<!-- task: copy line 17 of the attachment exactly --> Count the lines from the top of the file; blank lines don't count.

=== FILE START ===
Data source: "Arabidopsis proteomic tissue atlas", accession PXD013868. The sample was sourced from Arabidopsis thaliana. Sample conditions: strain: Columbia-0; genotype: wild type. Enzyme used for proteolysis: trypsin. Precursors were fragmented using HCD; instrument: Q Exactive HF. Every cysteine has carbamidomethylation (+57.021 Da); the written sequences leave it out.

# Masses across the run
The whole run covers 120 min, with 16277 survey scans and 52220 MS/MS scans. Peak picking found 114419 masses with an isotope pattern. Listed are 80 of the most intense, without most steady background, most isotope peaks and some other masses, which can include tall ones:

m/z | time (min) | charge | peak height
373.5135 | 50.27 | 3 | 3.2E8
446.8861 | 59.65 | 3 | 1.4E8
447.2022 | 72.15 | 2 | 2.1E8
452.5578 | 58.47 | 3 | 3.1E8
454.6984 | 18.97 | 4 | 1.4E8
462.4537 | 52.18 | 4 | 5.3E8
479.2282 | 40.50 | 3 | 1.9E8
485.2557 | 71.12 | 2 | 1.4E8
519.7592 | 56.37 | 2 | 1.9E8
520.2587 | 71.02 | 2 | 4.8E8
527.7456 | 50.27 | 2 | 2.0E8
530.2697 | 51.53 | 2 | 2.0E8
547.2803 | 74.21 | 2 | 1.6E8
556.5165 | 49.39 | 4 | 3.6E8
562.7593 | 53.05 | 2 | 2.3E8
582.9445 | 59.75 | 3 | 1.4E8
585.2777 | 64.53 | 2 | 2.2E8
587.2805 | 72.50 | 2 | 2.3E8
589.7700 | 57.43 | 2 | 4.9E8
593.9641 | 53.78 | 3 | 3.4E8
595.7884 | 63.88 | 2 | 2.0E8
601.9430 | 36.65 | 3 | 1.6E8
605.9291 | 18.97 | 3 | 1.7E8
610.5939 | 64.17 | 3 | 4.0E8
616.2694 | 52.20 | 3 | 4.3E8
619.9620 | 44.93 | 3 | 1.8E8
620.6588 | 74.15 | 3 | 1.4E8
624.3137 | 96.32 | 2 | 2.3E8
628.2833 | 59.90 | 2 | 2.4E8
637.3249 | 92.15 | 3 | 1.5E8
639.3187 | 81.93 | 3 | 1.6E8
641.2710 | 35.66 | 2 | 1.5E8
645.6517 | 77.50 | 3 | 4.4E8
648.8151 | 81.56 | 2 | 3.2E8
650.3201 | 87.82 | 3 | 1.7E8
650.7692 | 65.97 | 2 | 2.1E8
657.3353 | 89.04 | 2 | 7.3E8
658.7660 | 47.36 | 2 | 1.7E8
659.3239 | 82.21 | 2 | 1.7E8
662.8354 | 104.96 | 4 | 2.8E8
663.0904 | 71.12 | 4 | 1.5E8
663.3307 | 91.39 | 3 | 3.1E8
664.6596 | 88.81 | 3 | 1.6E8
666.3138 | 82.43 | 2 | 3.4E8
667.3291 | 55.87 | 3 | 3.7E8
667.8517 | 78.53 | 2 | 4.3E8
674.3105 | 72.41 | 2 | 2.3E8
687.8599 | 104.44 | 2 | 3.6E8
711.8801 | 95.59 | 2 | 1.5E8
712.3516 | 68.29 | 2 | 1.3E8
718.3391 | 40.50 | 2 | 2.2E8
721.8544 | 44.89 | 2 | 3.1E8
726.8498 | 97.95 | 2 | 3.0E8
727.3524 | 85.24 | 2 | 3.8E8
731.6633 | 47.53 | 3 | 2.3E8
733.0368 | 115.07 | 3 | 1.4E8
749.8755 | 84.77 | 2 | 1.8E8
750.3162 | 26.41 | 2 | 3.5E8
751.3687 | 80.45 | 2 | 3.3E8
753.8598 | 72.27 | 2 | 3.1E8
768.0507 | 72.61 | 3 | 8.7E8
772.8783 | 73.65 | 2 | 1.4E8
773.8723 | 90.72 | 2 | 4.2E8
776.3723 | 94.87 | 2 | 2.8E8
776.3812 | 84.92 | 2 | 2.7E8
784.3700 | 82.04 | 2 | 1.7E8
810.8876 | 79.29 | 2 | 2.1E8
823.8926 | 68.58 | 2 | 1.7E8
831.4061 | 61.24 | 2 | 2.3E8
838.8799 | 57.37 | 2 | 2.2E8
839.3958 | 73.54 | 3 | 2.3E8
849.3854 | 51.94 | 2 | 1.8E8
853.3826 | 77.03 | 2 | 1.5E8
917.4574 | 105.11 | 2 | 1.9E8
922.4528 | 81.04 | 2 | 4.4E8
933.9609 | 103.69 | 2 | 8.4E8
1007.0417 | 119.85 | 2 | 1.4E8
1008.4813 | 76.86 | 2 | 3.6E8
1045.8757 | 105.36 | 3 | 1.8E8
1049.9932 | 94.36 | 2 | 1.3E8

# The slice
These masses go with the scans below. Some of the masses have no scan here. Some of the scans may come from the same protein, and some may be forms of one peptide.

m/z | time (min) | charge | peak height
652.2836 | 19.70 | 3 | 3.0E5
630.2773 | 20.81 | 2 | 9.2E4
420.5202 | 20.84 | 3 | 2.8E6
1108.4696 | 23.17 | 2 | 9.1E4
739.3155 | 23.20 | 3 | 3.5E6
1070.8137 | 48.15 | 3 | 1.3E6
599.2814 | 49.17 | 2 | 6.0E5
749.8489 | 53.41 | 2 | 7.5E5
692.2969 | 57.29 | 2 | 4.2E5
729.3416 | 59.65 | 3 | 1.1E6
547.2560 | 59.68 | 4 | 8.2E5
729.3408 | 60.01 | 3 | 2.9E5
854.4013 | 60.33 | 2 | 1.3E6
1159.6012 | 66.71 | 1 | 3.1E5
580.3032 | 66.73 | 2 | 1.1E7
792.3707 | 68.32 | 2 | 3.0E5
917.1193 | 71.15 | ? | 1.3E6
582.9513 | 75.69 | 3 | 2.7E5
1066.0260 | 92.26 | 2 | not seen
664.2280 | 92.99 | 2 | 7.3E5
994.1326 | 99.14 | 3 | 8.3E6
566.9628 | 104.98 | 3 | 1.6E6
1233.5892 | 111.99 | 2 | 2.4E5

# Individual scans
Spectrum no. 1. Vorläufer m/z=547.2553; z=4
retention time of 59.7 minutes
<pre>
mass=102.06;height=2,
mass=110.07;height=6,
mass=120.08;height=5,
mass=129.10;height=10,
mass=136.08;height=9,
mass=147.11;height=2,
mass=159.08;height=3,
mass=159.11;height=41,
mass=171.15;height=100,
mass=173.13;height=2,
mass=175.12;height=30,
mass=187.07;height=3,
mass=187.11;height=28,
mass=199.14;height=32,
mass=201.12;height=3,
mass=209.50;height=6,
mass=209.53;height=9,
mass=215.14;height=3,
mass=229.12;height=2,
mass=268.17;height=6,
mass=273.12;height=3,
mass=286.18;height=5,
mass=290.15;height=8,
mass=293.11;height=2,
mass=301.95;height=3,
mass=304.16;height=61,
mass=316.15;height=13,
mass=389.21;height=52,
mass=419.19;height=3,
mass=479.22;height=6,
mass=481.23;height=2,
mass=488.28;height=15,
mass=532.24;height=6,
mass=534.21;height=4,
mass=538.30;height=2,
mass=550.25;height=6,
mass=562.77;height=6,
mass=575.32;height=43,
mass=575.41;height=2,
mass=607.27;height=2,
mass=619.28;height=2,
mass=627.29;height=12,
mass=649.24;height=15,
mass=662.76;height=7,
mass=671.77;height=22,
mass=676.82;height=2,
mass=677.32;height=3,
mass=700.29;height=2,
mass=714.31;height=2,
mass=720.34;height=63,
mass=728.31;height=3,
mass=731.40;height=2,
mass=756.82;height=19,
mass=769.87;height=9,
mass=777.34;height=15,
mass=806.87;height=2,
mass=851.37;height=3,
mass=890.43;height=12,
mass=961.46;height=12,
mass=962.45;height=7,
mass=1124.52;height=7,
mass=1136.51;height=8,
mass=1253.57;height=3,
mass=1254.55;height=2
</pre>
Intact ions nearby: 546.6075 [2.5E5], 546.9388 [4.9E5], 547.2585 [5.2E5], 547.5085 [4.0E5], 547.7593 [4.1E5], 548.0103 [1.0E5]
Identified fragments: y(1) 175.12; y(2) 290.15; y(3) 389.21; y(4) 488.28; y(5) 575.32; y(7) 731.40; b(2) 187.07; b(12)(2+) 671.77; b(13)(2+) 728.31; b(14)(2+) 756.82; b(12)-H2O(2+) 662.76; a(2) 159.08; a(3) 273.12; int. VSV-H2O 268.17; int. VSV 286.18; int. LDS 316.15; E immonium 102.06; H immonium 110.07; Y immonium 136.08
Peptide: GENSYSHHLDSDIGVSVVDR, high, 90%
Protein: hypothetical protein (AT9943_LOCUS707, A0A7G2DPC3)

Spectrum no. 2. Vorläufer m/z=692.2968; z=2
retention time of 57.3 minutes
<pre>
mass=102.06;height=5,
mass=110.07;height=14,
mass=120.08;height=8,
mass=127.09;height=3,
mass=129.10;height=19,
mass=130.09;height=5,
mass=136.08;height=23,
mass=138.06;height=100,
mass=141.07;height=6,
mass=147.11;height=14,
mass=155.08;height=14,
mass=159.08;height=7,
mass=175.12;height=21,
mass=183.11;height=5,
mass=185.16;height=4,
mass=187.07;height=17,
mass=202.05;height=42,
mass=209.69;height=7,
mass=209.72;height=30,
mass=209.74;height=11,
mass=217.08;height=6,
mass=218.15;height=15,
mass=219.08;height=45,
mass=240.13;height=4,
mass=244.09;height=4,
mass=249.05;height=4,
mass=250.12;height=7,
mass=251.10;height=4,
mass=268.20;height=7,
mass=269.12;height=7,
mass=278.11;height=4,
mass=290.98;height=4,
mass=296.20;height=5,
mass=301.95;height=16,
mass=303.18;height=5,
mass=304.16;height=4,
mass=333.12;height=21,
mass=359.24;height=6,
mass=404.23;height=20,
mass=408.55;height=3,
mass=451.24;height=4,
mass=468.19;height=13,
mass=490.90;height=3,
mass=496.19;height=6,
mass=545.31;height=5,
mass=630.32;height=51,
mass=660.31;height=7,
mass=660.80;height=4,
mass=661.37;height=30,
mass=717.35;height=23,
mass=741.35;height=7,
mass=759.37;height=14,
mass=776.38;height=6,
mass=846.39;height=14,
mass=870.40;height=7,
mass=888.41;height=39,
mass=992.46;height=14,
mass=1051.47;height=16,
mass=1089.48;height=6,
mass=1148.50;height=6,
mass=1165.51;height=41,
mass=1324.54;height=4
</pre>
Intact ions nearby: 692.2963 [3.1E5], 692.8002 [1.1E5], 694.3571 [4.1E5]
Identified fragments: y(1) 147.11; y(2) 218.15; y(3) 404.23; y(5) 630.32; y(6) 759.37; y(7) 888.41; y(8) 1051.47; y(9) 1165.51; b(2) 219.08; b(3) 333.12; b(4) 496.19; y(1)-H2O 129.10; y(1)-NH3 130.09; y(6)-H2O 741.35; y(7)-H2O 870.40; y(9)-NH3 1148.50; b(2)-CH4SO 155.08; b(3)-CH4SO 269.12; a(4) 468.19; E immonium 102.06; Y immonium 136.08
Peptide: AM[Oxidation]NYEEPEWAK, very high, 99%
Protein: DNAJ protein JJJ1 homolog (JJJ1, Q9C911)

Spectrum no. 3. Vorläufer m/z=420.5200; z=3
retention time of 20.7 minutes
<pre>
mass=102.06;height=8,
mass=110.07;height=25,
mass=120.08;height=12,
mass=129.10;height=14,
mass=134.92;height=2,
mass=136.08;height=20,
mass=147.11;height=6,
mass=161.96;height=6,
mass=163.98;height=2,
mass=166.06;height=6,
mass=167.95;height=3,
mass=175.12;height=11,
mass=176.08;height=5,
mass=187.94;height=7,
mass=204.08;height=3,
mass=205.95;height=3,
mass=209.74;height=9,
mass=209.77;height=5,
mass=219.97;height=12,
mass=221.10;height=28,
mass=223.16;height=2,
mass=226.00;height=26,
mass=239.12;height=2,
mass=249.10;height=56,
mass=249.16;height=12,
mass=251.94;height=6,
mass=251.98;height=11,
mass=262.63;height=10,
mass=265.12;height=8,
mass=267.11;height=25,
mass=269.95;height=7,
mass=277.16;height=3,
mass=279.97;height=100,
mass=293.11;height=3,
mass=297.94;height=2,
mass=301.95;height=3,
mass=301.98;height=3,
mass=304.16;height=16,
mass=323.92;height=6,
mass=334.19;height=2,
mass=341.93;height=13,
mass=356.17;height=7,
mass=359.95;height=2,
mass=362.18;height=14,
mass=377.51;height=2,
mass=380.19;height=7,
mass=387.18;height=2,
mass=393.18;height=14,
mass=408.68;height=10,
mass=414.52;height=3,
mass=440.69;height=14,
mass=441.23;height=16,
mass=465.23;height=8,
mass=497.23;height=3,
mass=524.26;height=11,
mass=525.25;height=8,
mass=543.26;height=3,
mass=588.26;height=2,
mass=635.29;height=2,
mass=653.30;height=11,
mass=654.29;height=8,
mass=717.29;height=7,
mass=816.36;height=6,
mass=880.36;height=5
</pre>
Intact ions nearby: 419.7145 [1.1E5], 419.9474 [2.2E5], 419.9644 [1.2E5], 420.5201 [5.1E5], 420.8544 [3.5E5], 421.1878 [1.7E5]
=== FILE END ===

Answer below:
547.2803 | 74.21 | 2 | 1.6E8